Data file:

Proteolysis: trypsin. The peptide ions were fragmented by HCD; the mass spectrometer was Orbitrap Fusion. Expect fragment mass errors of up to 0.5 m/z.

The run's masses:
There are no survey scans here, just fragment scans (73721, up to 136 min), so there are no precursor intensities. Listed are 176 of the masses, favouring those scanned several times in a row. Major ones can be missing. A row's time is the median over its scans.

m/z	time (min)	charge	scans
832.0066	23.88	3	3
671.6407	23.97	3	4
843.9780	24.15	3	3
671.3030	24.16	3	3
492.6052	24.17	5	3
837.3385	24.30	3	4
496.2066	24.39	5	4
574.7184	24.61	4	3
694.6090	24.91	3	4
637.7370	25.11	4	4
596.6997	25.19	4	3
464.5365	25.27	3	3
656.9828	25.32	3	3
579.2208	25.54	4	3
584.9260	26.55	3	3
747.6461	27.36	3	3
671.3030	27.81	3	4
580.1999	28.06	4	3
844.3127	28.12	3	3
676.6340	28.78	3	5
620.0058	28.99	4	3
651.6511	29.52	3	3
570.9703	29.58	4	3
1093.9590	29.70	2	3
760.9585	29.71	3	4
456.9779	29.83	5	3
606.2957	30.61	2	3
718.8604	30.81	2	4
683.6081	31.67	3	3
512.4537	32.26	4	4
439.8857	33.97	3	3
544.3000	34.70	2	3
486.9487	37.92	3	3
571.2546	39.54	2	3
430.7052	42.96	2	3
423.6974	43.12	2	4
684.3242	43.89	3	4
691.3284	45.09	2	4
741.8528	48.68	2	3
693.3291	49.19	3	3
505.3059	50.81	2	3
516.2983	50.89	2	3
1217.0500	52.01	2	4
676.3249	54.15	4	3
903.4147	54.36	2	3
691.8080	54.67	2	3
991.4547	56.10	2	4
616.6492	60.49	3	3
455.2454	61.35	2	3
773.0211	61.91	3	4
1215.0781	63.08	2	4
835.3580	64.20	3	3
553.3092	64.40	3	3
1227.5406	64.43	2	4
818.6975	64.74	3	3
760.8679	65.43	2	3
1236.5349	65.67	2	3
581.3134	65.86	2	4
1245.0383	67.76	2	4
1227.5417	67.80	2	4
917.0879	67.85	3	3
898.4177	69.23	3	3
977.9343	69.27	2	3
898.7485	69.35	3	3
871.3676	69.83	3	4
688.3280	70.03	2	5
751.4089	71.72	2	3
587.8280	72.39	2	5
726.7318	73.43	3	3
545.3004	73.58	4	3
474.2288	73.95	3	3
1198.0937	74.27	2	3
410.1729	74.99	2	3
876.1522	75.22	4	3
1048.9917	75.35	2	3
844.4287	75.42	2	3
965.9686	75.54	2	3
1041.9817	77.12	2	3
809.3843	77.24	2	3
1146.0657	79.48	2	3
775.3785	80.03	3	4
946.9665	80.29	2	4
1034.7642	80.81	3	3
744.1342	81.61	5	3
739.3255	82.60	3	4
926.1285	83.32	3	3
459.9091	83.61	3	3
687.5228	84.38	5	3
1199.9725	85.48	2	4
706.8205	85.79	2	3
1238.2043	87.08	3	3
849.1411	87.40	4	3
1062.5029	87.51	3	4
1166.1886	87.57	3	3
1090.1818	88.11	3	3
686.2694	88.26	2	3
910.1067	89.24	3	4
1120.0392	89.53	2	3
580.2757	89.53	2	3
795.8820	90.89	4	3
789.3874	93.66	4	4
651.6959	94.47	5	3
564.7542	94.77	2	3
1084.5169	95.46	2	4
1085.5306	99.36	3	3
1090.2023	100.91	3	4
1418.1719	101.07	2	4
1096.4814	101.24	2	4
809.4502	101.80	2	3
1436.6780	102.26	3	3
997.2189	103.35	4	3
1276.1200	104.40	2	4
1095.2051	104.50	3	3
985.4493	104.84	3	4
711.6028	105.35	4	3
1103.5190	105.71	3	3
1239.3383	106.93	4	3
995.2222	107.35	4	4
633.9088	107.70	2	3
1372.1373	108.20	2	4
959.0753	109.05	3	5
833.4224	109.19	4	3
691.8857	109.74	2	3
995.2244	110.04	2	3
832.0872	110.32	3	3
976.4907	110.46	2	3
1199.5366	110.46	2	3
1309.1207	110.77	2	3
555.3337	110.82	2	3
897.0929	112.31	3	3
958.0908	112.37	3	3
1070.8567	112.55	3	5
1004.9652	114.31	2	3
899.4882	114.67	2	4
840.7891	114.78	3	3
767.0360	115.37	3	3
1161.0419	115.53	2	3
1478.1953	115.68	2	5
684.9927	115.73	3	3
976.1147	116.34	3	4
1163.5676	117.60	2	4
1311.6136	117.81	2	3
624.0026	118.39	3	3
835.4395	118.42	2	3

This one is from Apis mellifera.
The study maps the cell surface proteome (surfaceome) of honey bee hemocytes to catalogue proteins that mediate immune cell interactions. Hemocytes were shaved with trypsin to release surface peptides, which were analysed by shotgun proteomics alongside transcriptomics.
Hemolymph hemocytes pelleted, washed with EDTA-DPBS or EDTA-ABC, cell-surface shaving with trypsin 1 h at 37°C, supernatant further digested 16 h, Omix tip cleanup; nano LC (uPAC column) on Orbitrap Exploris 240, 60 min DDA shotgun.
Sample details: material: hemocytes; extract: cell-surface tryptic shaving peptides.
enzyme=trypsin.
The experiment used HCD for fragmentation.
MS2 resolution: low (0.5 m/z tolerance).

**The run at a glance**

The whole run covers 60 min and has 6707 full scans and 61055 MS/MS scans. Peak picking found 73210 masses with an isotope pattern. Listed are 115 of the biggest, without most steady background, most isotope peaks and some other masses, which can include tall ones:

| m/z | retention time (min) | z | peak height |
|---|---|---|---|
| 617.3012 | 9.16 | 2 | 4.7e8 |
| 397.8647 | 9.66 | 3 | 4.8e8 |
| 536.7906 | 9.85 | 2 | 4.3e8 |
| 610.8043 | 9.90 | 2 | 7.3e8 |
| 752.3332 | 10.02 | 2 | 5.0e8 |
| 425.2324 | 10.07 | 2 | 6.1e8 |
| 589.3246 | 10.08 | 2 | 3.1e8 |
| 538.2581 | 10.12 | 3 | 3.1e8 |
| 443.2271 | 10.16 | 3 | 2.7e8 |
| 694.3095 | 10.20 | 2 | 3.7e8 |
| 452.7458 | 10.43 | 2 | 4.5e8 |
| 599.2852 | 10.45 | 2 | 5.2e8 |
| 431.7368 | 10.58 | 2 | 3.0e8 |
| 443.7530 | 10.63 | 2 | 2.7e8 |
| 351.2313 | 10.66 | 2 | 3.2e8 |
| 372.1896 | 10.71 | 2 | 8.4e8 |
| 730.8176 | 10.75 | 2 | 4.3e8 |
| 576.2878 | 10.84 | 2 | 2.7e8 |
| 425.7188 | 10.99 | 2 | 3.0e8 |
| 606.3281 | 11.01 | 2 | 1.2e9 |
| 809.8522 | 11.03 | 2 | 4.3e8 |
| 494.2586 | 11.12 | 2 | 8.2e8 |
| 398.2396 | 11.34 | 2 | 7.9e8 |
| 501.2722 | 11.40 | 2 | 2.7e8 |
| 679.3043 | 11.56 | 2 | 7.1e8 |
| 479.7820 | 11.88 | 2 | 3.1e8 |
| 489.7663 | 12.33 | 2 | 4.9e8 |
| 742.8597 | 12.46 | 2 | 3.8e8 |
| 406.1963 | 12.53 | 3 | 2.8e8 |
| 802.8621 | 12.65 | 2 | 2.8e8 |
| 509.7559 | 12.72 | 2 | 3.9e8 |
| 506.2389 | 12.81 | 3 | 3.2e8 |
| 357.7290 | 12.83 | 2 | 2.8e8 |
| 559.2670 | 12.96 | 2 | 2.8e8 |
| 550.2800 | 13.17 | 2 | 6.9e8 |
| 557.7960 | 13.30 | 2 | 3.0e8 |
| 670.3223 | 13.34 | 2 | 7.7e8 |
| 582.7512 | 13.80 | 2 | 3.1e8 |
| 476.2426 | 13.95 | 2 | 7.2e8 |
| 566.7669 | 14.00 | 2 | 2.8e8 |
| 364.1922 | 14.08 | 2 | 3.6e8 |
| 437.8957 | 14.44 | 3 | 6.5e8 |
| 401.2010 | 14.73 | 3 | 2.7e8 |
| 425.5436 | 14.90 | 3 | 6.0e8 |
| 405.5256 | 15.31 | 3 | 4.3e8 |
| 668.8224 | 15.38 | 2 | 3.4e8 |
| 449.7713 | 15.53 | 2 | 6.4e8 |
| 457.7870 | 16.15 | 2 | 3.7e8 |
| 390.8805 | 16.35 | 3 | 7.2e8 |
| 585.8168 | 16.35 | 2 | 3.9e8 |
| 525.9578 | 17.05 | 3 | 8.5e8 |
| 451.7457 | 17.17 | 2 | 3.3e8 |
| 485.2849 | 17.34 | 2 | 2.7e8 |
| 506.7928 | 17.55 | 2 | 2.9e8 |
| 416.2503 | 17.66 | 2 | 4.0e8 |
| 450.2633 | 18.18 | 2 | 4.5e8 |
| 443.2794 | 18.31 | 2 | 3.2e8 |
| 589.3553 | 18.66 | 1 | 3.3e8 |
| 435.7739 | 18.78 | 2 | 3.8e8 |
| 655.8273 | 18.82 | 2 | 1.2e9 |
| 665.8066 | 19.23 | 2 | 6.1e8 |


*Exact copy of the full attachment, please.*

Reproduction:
Proteolysis: trypsin. The peptide ions were fragmented by HCD; the mass spectrometer was Orbitrap Fusion. Expect fragment mass errors of up to 0.5 m/z.

The run's masses:
There are no survey scans here, just fragment scans (73721, up to 136 min), so there are no precursor intensities. Listed are 176 of the masses, favouring those scanned several times in a row. Major ones can be missing. A row's time is the median over its scans.

m/z	time (min)	charge	scans
832.0066	23.88	3	3
671.6407	23.97	3	4
843.9780	24.15	3	3
671.3030	24.16	3	3
492.6052	24.17	5	3
837.3385	24.30	3	4
496.2066	24.39	5	4
574.7184	24.61	4	3
694.6090	24.91	3	4
637.7370	25.11	4	4
596.6997	25.19	4	3
464.5365	25.27	3	3
656.9828	25.32	3	3
579.2208	25.54	4	3
584.9260	26.55	3	3
747.6461	27.36	3	3
671.3030	27.81	3	4
580.1999	28.06	4	3
844.3127	28.12	3	3
676.6340	28.78	3	5
620.0058	28.99	4	3
651.6511	29.52	3	3
570.9703	29.58	4	3
1093.9590	29.70	2	3
760.9585	29.71	3	4
456.9779	29.83	5	3
606.2957	30.61	2	3
718.8604	30.81	2	4
683.6081	31.67	3	3
512.4537	32.26	4	4
439.8857	33.97	3	3
544.3000	34.70	2	3
486.9487	37.92	3	3
571.2546	39.54	2	3
430.7052	42.96	2	3
423.6974	43.12	2	4
684.3242	43.89	3	4
691.3284	45.09	2	4
741.8528	48.68	2	3
693.3291	49.19	3	3
505.3059	50.81	2	3
516.2983	50.89	2	3
1217.0500	52.01	2	4
676.3249	54.15	4	3
903.4147	54.36	2	3
691.8080	54.67	2	3
991.4547	56.10	2	4
616.6492	60.49	3	3
455.2454	61.35	2	3
773.0211	61.91	3	4
1215.0781	63.08	2	4
835.3580	64.20	3	3
553.3092	64.40	3	3
1227.5406	64.43	2	4
818.6975	64.74	3	3
760.8679	65.43	2	3
1236.5349	65.67	2	3
581.3134	65.86	2	4
1245.0383	67.76	2	4
1227.5417	67.80	2	4
917.0879	67.85	3	3
898.4177	69.23	3	3
977.9343	69.27	2	3
898.7485	69.35	3	3
871.3676	69.83	3	4
688.3280	70.03	2	5
751.4089	71.72	2	3
587.8280	72.39	2	5
726.7318	73.43	3	3
545.3004	73.58	4	3
474.2288	73.95	3	3
1198.0937	74.27	2	3
410.1729	74.99	2	3
876.1522	75.22	4	3
1048.9917	75.35	2	3
844.4287	75.42	2	3
965.9686	75.54	2	3
1041.9817	77.12	2	3
809.3843	77.24	2	3
1146.0657	79.48	2	3
775.3785	80.03	3	4
946.9665	80.29	2	4
1034.7642	80.81	3	3
744.1342	81.61	5	3
739.3255	82.60	3	4
926.1285	83.32	3	3
459.9091	83.61	3	3
687.5228	84.38	5	3
1199.9725	85.48	2	4
706.8205	85.79	2	3
1238.2043	87.08	3	3
849.1411	87.40	4	3
1062.5029	87.51	3	4
1166.1886	87.57	3	3
1090.1818	88.11	3	3
686.2694	88.26	2	3
910.1067	89.24	3	4
1120.0392	89.53	2	3
580.2757	89.53	2	3
795.8820	90.89	4	3
789.3874	93.66	4	4
651.6959	94.47	5	3
564.7542	94.77	2	3
1084.5169	95.46	2	4
1085.5306	99.36	3	3
1090.2023	100.91	3	4
1418.1719	101.07	2	4
1096.4814	101.24	2	4
809.4502	101.80	2	3
1436.6780	102.26	3	3
997.2189	103.35	4	3
1276.1200	104.40	2	4
1095.2051	104.50	3	3
985.4493	104.84	3	4
711.6028	105.35	4	3
1103.5190	105.71	3	3
1239.3383	106.93	4	3
995.2222	107.35	4	4
633.9088	107.70	2	3
1372.1373	108.20	2	4
959.0753	109.05	3	5
833.4224	109.19	4	3
691.8857	109.74	2	3
995.2244	110.04	2	3
832.0872	110.32	3	3
976.4907	110.46	2	3
1199.5366	110.46	2	3
1309.1207	110.77	2	3
555.3337	110.82	2	3
897.0929	112.31	3	3
958.0908	112.37	3	3
1070.8567	112.55	3	5
1004.9652	114.31	2	3
899.4882	114.67	2	4
840.7891	114.78	3	3
767.0360	115.37	3	3
1161.0419	115.53	2	3
1478.1953	115.68	2	5
684.9927	115.73	3	3
976.1147	116.34	3	4
1163.5676	117.60	2	4
1311.6136	117.81	2	3
624.0026	118.39	3	3
835.4395	118.42	2	3

This one is from Apis mellifera.
The study maps the cell surface proteome (surfaceome) of honey bee hemocytes to catalogue proteins that mediate immune cell interactions. Hemocytes were shaved with trypsin to release surface peptides, which were analysed by shotgun proteomics alongside transcriptomics.
Hemolymph hemocytes pelleted, washed with EDTA-DPBS or EDTA-ABC, cell-surface shaving with trypsin 1 h at 37°C, supernatant further digested 16 h, Omix tip cleanup; nano LC (uPAC column) on Orbitrap Exploris 240, 60 min DDA shotgun.
Sample details: material: hemocytes; extract: cell-surface tryptic shaving peptides.
enzyme=trypsin.
The experiment used HCD for fragmentation.
MS2 resolution: low (0.5 m/z tolerance).

**The run at a glance**

The whole run covers 60 min and has 6707 full scans and 61055 MS/MS scans. Peak picking found 73210 masses with an isotope pattern. Listed are 115 of the biggest, without most steady background, most isotope peaks and some other masses, which can include tall ones:

| m/z | retention time (min) | z | peak height |
|---|---|---|---|
| 617.3012 | 9.16 | 2 | 4.7e8 |
| 397.8647 | 9.66 | 3 | 4.8e8 |
| 536.7906 | 9.85 | 2 | 4.3e8 |
| 610.8043 | 9.90 | 2 | 7.3e8 |
| 752.3332 | 10.02 | 2 | 5.0e8 |
| 425.2324 | 10.07 | 2 | 6.1e8 |
| 589.3246 | 10.08 | 2 | 3.1e8 |
| 538.2581 | 10.12 | 3 | 3.1e8 |
| 443.2271 | 10.16 | 3 | 2.7e8 |
| 694.3095 | 10.20 | 2 | 3.7e8 |
| 452.7458 | 10.43 | 2 | 4.5e8 |
| 599.2852 | 10.45 | 2 | 5.2e8 |
| 431.7368 | 10.58 | 2 | 3.0e8 |
| 443.7530 | 10.63 | 2 | 2.7e8 |
| 351.2313 | 10.66 | 2 | 3.2e8 |
| 372.1896 | 10.71 | 2 | 8.4e8 |
| 730.8176 | 10.75 | 2 | 4.3e8 |
| 576.2878 | 10.84 | 2 | 2.7e8 |
| 425.7188 | 10.99 | 2 | 3.0e8 |
| 606.3281 | 11.01 | 2 | 1.2e9 |
| 809.8522 | 11.03 | 2 | 4.3e8 |
| 494.2586 | 11.12 | 2 | 8.2e8 |
| 398.2396 | 11.34 | 2 | 7.9e8 |
| 501.2722 | 11.40 | 2 | 2.7e8 |
| 679.3043 | 11.56 | 2 | 7.1e8 |
| 479.7820 | 11.88 | 2 | 3.1e8 |
| 489.7663 | 12.33 | 2 | 4.9e8 |
| 742.8597 | 12.46 | 2 | 3.8e8 |
| 406.1963 | 12.53 | 3 | 2.8e8 |
| 802.8621 | 12.65 | 2 | 2.8e8 |
| 509.7559 | 12.72 | 2 | 3.9e8 |
| 506.2389 | 12.81 | 3 | 3.2e8 |
| 357.7290 | 12.83 | 2 | 2.8e8 |
| 559.2670 | 12.96 | 2 | 2.8e8 |
| 550.2800 | 13.17 | 2 | 6.9e8 |
| 557.7960 | 13.30 | 2 | 3.0e8 |
| 670.3223 | 13.34 | 2 | 7.7e8 |
| 582.7512 | 13.80 | 2 | 3.1e8 |
| 476.2426 | 13.95 | 2 | 7.2e8 |
| 566.7669 | 14.00 | 2 | 2.8e8 |
| 364.1922 | 14.08 | 2 | 3.6e8 |
| 437.8957 | 14.44 | 3 | 6.5e8 |
| 401.2010 | 14.73 | 3 | 2.7e8 |
| 425.5436 | 14.90 | 3 | 6.0e8 |
| 405.5256 | 15.31 | 3 | 4.3e8 |
| 668.8224 | 15.38 | 2 | 3.4e8 |
| 449.7713 | 15.53 | 2 | 6.4e8 |
| 457.7870 | 16.15 | 2 | 3.7e8 |
| 390.8805 | 16.35 | 3 | 7.2e8 |
| 585.8168 | 16.35 | 2 | 3.9e8 |
| 525.9578 | 17.05 | 3 | 8.5e8 |
| 451.7457 | 17.17 | 2 | 3.3e8 |
| 485.2849 | 17.34 | 2 | 2.7e8 |
| 506.7928 | 17.55 | 2 | 2.9e8 |
| 416.2503 | 17.66 | 2 | 4.0e8 |
| 450.2633 | 18.18 | 2 | 4.5e8 |
| 443.2794 | 18.31 | 2 | 3.2e8 |
| 589.3553 | 18.66 | 1 | 3.3e8 |
| 435.7739 | 18.78 | 2 | 3.8e8 |
| 655.8273 | 18.82 | 2 | 1.2e9 |
| 665.8066 | 19.23 | 2 | 6.1e8 |